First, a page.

Segmentation allows companies simultaneously to lower marketing costs and increase sales. The results speak for themselves. I have seen segmentation benefit many media firms and publishers. Actual outcomes include:
- 50% increase in email conversion
- 10 point increase in profit margins
- 15% increase in sales
- $300,000 reduction in marketing spend without affecting sales
Segmentation involves finding groups of similar people within your audience so you can target them in the way they want to be targeted. It means narrowing your focus rather than trying to be everything to everyone.
But doesn’t focusing on a narrow piece of the market limit my sales?
No! This is a common concern. Many are afraid to zoom in on a subset for fear that it will reduce chances of success. The opposite is true.
One company I know segmented their database and focused only on their most engaged fans. They reduced the number of customers targeted from 6 million to 2 million and sales went up!
If this still makes you nervous, remember once you figure out the best way to target one niche, you can move on to the next one, then the next one, etc.
Why does it work?
By focusing on a segment, firms can precisely dial in on the needs and wants of their target audience. Content becomes more relevant. Voice and tone resonate. Marketing campaigns convert.
Once you develop an understanding of the target market, you can do a better job at making tradeoffs. For example, let’s say you have resources to implement only five out of ten possible features or campaigns. If you have a good grasp on your target, you can prioritize options based on that target’s preferences.
How Do I Segment?
We have a portfolio of segmentation techniques we use with clients, depending on their size and desired objectives. For something straightforward and inexpensive just to get started, try this approach to segment your email list.
- Create a spreadsheet that lists all you customers and has three columns of information:
(A) days since last email opened (recency)
(B) number of emails opened in past 12 months (frequency)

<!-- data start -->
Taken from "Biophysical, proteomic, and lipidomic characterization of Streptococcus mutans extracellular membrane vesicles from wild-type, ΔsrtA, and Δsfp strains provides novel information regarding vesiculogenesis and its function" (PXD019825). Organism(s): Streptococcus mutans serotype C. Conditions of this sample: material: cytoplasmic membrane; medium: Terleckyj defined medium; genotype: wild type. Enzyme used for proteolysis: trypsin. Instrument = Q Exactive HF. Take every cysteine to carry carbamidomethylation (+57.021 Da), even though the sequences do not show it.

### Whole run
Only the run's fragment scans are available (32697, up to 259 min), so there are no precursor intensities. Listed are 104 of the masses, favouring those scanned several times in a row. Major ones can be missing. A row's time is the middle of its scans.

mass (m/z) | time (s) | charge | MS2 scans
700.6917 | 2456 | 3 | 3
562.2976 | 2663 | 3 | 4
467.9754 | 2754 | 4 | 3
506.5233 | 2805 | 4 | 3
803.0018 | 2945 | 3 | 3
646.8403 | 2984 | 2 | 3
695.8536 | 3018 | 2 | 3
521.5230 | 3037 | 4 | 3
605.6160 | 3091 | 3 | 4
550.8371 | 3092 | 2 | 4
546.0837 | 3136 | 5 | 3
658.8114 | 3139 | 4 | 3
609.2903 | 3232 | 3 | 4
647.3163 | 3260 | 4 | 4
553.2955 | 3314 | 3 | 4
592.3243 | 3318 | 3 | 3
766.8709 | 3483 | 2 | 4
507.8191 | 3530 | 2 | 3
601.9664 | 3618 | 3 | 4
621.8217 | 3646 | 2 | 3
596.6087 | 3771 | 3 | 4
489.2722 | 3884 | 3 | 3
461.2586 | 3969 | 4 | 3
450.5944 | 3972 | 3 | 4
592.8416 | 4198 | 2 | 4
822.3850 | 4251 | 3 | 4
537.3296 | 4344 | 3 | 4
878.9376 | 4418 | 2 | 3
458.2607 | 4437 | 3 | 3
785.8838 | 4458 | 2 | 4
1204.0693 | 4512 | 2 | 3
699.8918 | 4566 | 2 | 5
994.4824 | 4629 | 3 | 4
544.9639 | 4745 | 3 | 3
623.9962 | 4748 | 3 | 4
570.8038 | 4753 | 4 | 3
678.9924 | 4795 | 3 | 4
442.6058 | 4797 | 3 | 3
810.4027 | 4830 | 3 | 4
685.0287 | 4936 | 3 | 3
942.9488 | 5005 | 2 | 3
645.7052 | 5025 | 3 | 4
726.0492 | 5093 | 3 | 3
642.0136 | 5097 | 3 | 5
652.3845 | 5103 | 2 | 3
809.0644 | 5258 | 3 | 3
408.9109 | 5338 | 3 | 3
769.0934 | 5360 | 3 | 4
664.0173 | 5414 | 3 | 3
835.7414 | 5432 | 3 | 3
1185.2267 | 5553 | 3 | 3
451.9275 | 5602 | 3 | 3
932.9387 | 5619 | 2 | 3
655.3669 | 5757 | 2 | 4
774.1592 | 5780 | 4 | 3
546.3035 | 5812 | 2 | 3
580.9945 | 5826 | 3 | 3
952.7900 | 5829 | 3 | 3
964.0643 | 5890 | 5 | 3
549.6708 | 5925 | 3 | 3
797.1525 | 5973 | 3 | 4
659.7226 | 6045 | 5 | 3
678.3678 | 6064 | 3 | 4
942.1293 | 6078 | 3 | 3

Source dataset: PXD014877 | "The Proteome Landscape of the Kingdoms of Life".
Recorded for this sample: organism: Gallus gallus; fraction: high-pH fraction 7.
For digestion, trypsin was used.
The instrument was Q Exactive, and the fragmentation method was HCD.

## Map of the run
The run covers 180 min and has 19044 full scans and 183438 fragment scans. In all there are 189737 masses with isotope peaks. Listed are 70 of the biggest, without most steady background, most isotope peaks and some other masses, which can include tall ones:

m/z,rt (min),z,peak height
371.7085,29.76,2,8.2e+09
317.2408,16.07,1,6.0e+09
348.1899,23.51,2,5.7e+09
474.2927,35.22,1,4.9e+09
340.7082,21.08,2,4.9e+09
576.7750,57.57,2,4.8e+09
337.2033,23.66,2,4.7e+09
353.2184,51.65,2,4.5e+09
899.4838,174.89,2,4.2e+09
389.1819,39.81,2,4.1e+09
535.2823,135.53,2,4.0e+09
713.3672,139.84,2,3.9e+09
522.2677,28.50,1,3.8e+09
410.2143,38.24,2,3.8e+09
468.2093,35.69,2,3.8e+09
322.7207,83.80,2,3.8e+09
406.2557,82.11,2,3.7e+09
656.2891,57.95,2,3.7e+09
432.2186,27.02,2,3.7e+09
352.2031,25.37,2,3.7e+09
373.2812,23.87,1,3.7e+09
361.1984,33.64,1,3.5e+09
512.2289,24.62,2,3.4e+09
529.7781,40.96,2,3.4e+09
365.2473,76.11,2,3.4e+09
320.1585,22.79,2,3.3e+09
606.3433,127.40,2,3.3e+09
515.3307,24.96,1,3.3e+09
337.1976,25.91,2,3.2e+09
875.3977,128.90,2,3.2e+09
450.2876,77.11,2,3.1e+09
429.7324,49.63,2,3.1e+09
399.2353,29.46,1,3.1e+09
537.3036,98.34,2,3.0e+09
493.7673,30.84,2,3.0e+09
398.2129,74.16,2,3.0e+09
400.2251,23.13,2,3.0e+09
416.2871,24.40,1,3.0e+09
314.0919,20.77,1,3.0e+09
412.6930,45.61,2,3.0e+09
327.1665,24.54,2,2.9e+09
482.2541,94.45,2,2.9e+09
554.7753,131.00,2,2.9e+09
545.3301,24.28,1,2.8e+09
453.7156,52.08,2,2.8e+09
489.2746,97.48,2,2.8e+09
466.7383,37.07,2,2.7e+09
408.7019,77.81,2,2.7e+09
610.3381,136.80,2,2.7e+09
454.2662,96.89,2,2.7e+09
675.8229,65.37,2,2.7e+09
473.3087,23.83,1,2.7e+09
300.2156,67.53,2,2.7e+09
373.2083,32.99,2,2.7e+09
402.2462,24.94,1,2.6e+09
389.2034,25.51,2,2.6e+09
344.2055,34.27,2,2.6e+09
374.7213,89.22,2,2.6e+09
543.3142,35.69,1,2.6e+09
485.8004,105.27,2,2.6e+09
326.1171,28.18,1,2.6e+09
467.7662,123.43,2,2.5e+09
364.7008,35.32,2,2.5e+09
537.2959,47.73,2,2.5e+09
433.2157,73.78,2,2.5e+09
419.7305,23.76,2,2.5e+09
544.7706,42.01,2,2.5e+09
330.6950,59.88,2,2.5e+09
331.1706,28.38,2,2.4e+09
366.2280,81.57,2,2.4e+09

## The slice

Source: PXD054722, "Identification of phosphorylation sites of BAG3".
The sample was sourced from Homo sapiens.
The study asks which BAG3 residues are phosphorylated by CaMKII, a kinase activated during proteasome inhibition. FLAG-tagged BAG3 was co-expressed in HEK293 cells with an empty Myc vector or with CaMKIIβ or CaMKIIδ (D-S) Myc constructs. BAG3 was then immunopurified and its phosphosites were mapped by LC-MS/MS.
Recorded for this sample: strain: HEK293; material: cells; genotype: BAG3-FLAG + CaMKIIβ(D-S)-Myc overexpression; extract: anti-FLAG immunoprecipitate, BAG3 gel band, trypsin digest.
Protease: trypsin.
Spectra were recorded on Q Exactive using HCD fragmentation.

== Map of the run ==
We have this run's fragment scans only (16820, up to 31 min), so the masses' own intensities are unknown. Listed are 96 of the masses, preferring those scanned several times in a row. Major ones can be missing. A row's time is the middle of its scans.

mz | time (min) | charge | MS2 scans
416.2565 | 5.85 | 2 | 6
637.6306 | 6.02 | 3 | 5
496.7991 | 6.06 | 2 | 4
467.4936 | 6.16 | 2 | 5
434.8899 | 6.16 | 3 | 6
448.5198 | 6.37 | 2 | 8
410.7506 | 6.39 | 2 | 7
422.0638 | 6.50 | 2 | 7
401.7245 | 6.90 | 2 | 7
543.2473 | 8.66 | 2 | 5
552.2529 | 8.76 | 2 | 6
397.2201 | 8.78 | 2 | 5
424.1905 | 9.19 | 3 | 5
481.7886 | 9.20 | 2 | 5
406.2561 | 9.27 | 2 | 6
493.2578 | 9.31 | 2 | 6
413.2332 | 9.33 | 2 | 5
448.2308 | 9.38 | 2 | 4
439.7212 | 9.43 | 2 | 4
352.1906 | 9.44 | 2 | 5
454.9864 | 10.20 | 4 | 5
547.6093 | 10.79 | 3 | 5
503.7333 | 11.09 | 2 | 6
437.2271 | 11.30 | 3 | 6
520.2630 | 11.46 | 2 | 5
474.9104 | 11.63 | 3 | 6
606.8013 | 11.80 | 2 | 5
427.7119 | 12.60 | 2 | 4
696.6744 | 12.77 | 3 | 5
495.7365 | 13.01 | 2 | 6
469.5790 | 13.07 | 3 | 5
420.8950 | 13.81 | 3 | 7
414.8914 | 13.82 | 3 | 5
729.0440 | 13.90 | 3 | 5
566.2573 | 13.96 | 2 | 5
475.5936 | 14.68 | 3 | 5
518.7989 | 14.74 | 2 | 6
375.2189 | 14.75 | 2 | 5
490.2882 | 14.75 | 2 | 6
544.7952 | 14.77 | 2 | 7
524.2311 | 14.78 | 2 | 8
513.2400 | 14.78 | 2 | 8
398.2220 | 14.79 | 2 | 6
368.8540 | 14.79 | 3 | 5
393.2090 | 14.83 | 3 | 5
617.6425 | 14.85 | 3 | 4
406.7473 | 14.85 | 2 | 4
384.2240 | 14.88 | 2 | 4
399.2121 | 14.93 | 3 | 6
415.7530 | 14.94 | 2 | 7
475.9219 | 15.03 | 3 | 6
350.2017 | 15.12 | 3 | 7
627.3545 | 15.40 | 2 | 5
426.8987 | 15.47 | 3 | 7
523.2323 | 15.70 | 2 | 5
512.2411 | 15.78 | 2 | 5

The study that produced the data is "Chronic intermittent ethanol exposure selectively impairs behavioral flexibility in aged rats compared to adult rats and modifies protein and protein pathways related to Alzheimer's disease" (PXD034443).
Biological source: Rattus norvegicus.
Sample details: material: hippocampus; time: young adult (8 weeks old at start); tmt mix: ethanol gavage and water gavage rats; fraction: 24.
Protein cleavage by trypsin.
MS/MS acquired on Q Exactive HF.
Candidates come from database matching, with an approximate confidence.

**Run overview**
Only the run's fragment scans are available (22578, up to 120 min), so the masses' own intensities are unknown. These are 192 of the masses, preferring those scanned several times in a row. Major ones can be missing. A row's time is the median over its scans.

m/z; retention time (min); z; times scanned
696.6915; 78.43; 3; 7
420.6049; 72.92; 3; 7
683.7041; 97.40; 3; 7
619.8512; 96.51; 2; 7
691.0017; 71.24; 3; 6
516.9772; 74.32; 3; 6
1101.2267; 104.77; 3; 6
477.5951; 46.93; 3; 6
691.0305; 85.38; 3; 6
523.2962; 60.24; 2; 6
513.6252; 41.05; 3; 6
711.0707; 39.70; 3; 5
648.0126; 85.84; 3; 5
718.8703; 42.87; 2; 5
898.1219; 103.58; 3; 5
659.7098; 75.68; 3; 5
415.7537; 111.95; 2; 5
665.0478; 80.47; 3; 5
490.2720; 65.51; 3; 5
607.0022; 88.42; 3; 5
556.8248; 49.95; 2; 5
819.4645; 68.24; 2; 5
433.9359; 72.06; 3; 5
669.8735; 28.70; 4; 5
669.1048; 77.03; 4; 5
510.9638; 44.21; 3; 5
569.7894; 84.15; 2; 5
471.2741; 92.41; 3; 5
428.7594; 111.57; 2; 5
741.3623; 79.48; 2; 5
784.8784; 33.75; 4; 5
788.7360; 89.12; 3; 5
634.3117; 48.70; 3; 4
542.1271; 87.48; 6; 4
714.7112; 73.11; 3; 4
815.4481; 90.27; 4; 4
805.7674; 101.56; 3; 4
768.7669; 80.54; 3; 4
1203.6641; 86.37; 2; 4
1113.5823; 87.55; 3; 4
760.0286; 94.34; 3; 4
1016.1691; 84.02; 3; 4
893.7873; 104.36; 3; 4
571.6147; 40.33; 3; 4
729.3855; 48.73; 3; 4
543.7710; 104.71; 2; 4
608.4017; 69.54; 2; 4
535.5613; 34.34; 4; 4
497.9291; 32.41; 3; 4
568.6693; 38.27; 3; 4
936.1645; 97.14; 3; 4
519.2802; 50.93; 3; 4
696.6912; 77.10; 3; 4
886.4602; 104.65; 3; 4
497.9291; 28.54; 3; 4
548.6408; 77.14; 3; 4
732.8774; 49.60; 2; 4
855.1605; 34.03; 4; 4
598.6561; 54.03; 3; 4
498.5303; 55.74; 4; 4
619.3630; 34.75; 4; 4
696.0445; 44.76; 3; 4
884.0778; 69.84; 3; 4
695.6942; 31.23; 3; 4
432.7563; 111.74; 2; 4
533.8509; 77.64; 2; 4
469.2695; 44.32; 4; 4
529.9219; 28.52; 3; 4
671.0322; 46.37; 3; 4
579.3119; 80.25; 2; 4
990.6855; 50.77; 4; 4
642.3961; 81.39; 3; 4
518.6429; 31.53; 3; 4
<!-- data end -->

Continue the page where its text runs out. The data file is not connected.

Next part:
(C) amount of money spent last 12 months (monetary)
- Sort by each column and assign every customer a 1, 2, or 3 on each dimension (recency, frequency, and monetary). The people who opened recently, opened often, and spent a lot will get three “3s” while those who have not opened for a while, open only infrequently, and have spent zero will get three “1s”
- For the segment that gets all 3’s – these are your most engaged fans. You should be talking to them to figure out what else they want, so you can sell them more
- For the segment that gets all 1’s – you should consider removing them from marketing efforts or at least reducing the number of campaigns you send them to reduce costs
- For the segment that is high on recency and frequency but low on monetary – you should spend time experimenting with many different offers and messages to see what will drive conversion
This is a simple example. Segmentation can become much more sophisticated, complex, and powerful. I urge you to get started – something is better than nothing. By using customer segmentation, you can work more purposefully. You can develop products and marketing campaigns that appeal more strongly to each target market. You can reduce your costs and increase your sales!
***Want to learn more from Rob? He’ll be speaking at the Niche Digital Conference September 19-21***
Rob Ristagno is the CEO and Founder of The Sterling Woods Group, a firm that builds new revenue streams for media companies and publishers. He is an expert in direct monetization of content. Prior to creating The Sterling Woods Group, Rob served as a senior executive for several niche media and e-commerce companies. He most recently was the Chief Operating Officer of America’s Test Kitchen, considered to be the gold standard in the niche media world for building diversified – and often digital – revenue streams.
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